2015 Return to the Oregon Bach Festival:
Pärt's ‘Passio’ chillingly recounts the crucifixion. "The soloists were excellent. Most impressive was baritone Tyler Duncan, whose authoritative delivery and orotund baritone voice earnestly conveyed the words of Jesus." -The Register-Guard
Return to the 2015 Spoleto USA Festival:
"Early this week, I discovered the extraordinary Canadian baritone Tyler Duncan, who made his chamber music series debut with a rendition of Robert Schumann's masterpiece for solo voice and piano...Dichterliebe...Duncan has one of those perfect lieder voices: flexible, expressive, consistent in tone and pitch. He also has the requisite dramatic flair and the intelligence to convey the meaning of the poetry by Heinrich Heine. He did so, and more, on Sunday.
Singing Dichterliebe requires physical and mental stamina. It's not enough to express the essence of each song; the performer must find the narrative through-line, the emotional arc. He must embody the heartbroken lover recalling, fondly at first, his blooming desire and amorous bliss, then progressing into the bitterness, anger and sorrow felt by someone spurned.
Duncan expertly conveyed all of this, singing from memory. He had internalized each phrase and devised a convincing character for the stage who bemoaned in beautiful phrases his heartache.
Duncan seemed relaxed on stage and he sang with confidence, his lyrical voice clear, his diction crisp but not artificial. It's not often one gets to hear this (or any) song cycle performed live, in its entirety, by such graceful and competent musicians.
On Wednesday, Duncan was back on stage at the Dock Street, this time to perform Beethoven's An die ferne Geliebte ("To the distant beloved"), accompanied on piano with panache by his wife Erika Switzer.
Duncan and Switzer performed this the first time when they were both students. It was evident that they, too, take An die ferne Geliebte personally. Together, they traded the emotions expressed in the poetry; they shared the musical phrasing, knowing in advance what the other would do."
-The Post and Courier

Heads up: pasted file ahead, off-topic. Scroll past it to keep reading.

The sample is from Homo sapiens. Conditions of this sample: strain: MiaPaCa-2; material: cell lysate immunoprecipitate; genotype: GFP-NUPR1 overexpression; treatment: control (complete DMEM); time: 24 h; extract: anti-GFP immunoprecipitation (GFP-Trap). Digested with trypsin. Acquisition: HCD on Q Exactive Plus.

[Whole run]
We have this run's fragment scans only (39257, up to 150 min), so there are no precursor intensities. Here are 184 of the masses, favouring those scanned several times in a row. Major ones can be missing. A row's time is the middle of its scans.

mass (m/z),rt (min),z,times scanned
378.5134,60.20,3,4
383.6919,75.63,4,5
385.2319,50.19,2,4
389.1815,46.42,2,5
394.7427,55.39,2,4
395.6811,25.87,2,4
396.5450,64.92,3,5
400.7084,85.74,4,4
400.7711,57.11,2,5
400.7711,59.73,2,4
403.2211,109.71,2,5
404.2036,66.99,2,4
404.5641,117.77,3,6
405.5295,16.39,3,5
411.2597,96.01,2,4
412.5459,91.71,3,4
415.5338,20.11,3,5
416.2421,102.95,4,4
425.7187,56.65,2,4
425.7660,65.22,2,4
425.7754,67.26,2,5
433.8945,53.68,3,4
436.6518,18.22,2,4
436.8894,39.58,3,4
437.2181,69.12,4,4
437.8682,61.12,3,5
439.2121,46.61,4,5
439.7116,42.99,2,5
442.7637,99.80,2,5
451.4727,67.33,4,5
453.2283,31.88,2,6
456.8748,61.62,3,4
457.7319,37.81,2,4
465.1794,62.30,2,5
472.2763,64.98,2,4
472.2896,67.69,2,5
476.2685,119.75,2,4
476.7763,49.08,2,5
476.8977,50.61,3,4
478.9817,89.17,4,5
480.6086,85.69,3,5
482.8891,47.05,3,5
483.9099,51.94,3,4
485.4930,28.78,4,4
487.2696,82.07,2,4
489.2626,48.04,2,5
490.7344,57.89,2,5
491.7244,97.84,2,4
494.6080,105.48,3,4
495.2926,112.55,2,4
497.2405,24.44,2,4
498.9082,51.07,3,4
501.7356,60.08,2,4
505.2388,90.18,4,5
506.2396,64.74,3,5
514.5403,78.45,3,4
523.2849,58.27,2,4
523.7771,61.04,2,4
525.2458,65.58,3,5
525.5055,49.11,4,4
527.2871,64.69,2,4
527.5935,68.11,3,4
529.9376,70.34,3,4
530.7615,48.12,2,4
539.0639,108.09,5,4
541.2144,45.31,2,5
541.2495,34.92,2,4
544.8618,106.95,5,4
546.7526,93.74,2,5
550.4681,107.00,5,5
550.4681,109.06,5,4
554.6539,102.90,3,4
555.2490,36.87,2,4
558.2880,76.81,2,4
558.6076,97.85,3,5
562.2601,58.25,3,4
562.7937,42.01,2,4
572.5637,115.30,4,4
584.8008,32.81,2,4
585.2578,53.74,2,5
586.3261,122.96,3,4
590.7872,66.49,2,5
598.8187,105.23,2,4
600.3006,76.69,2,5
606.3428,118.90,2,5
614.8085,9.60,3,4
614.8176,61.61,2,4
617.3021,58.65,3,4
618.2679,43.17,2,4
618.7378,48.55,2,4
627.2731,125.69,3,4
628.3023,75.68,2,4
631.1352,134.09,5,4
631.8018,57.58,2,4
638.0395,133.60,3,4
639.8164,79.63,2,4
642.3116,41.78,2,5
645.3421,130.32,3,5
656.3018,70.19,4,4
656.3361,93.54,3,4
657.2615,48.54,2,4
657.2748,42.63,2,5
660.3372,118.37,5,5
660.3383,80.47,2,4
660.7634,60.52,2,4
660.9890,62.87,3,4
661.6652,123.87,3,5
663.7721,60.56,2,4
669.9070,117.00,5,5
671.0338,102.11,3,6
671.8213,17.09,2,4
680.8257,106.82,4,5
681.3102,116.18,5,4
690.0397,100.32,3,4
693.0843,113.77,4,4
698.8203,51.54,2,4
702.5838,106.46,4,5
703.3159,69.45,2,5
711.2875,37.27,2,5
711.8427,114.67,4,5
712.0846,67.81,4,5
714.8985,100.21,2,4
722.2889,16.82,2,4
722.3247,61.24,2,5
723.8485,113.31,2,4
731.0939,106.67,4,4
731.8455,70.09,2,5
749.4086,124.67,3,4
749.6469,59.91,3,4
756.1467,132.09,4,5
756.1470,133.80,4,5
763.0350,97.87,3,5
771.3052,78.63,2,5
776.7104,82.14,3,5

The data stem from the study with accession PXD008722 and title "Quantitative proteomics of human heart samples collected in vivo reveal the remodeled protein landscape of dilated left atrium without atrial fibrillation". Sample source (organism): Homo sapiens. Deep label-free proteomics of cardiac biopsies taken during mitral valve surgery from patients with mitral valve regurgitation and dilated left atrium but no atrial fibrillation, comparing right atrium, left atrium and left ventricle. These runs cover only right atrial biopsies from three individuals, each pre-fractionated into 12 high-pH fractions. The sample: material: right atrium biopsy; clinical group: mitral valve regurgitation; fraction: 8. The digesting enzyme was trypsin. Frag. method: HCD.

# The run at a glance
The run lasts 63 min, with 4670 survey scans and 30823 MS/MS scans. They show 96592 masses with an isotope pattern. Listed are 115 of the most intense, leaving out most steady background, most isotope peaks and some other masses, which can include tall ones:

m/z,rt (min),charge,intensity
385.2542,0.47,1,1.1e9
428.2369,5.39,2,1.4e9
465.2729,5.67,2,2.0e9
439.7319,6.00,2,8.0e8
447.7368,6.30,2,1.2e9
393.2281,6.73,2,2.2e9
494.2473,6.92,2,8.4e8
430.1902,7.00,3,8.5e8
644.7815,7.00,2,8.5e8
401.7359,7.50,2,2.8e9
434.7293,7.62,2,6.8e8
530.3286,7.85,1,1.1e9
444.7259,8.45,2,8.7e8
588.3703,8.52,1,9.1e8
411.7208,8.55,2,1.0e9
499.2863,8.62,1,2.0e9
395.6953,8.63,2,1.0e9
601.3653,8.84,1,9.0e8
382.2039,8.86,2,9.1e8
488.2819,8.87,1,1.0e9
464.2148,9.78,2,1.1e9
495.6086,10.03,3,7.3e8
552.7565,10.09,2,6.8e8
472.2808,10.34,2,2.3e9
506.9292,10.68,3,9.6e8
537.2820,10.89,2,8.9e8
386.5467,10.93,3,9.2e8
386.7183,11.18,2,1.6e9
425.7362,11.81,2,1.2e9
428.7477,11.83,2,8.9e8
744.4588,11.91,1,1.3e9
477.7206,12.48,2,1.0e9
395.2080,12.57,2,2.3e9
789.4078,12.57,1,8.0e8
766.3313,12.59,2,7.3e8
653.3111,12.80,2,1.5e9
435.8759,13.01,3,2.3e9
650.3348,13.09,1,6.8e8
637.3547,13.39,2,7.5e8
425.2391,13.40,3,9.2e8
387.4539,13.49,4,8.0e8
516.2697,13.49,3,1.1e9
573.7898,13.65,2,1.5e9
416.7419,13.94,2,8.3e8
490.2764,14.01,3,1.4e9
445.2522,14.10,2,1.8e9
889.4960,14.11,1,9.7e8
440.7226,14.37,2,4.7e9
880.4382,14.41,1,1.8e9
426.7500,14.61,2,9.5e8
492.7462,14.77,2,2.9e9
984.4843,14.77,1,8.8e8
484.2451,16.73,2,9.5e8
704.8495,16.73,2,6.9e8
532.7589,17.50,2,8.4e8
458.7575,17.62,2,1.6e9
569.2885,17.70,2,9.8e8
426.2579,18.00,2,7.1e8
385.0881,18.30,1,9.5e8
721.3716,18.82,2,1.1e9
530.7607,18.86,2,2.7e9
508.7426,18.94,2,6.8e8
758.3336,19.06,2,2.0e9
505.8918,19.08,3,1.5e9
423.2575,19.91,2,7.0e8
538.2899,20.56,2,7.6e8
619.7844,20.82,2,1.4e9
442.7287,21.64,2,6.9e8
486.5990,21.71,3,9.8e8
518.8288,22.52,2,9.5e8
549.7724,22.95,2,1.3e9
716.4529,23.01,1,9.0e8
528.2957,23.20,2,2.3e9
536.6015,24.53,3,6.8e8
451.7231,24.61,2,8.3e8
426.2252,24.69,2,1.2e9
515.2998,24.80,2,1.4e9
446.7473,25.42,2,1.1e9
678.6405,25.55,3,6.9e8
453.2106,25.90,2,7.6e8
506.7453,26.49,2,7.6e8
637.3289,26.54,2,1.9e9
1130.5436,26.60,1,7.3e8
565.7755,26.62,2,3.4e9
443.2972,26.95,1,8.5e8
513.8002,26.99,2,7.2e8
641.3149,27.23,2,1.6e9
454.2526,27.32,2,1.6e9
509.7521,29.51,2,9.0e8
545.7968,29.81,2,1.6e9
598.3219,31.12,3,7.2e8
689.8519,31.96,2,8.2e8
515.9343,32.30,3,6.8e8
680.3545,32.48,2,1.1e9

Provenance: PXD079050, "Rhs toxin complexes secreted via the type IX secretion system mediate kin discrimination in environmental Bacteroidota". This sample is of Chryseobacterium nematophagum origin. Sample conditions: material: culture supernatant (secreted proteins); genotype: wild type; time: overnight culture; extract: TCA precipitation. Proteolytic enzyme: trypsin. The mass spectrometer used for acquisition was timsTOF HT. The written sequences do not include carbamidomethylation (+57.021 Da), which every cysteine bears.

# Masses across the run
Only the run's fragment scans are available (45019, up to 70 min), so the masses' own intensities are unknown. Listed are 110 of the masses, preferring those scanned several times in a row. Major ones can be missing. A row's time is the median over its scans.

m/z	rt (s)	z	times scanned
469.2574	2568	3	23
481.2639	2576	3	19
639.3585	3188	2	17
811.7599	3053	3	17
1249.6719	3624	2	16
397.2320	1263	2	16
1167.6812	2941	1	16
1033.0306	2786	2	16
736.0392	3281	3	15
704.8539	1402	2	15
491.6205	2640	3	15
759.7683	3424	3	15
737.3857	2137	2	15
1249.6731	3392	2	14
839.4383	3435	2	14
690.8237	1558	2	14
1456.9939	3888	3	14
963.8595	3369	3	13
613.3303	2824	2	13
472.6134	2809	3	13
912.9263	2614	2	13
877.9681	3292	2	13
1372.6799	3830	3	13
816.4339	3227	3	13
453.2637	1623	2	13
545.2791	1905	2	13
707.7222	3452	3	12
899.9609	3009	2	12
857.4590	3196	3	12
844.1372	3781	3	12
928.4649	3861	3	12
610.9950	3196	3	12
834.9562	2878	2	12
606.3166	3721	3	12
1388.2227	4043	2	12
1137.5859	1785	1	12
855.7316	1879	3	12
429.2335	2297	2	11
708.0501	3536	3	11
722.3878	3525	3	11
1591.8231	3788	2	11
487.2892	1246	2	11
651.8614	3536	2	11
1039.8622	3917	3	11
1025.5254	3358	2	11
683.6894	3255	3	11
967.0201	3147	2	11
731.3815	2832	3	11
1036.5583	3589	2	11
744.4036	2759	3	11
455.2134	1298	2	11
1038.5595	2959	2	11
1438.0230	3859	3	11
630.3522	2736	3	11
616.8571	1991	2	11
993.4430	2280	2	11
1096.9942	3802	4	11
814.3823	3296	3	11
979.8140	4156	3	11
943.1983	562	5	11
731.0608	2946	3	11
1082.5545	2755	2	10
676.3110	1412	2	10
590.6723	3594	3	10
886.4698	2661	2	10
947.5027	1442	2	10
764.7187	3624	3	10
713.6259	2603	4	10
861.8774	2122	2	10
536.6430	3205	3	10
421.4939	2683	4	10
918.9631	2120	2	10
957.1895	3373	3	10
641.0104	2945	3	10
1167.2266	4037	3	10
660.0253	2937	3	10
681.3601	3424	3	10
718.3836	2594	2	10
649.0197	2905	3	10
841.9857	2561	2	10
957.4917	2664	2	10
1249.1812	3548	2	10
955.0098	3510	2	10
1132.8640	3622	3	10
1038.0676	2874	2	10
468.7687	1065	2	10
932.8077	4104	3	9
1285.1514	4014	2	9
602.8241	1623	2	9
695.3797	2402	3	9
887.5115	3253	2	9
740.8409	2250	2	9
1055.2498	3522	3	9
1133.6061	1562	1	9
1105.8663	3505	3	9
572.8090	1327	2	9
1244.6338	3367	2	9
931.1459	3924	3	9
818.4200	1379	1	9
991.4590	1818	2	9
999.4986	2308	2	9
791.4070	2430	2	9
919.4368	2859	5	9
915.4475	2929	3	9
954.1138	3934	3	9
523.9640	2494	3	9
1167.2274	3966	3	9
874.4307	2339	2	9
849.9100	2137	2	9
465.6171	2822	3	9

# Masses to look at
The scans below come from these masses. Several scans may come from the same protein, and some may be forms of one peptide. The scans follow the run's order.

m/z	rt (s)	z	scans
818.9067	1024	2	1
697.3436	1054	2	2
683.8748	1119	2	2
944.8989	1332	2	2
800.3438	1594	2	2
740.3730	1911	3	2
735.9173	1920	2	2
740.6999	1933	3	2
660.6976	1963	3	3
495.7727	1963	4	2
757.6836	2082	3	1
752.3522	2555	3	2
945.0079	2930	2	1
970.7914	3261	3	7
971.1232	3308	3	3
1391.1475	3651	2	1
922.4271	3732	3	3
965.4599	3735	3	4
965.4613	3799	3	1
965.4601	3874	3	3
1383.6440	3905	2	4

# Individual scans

MASTER CHORALE'S ORFF SOMETHING TO SHOUT ABOUT:
"Carmina Burana is no modest undertaking, and for once the San Diego Symphony assembled all the right players on the field for the big game...Each of the cantata's vocal three soloists brought vibrant, fresh vocal allure and winning dramatic characterization to their roles...
Baritone Tyler Duncan easily won over the audience with his coy depiction of the young swain or the tipsy abbot, and he found for each role an appropriate color in his well-trained, resonant voice. The top of his range sported a confident tenorial timbre, and he was able to slip in and out of his pleasing falsetto - a trick Orff indulged in with impunity - gracefully."
-Ken Herman, SanDiegoStory.com
March 2015 performance of Bach's St. Matthew Passion with Duke Chapel Choir/Orchestra Pro Cantores:
"Equally effective was baritone Tyler Duncan in the role of Jesus. With wide experience in Baroque music performances, Duncan brought fine musicianship and a keen awareness of the depth of feeling necessary in the portrayal of the part of Christ."
-Classical Voice North Carolina
Return to the Oregon Bach Festival (2014) in Bach's St. Mark Passion:
"Most impressive were the three lower voices: Jesus, sung by baritone Tyler Duncan, was trenchant and silver toned, turning each phrase with appropriate changes of color and cadence."
-Oregon Arts Watch
"Baritone Tyler Duncan sang Jesus with consistent beauty and gravity beneath a "halo" of strings."
Return to New York's Bard Music Festival:
"On August 8 (2014) came the program "The Song Cycle as Drama," featuring an excellent performance of Winterreise in the intimate, acoustically fine Olin Hall. Baritone Tyler Duncan and his fellow Canadian, pianist Erika Switzer (piano) gave a musically straightforward and deeply affecting account, winning deserved audience tributes. Duncan, who's scored in Baroque music, seems poised to continue the Lieder singing legacy of his countrymen Gerald Finley and Russell Braun, sharing their virtues of tonal beauty, interpretive restraint and dynamic mastery. It's a manly, beautifully graded sound, capable of tenorish resonance and bass underpinnings. His gestures and stances were forthright, never melodramatic, and his German excellent. Switzer offered musically cogent, dynamically pliable and consistently responsive playing. This Winterreise proved highly memorable."
-David Shengold, Opera News Online
"But the high point of the day was the afternoon performance of Winterreise. Baritone Tyler Duncan convinced me that he’s lived through the heartache the two dozen songs comprising this cycle describe. His vocal tone was rich and focused, his understanding of the texts nuanced to the stories they tell.
Erika Switzer was an equal partner; less obvious, perhaps, but only because she sang only with music. In Die Post for example, she captured the relentlessness of the horse and horn as Duncan effectively varied the sound of the strophic text. And Switzer caressed the chromatic wind-gusts of Der Lindenbaum as Duncan told what at first seems a poignant folk-tale but glows with deeper melancholy as it progresses."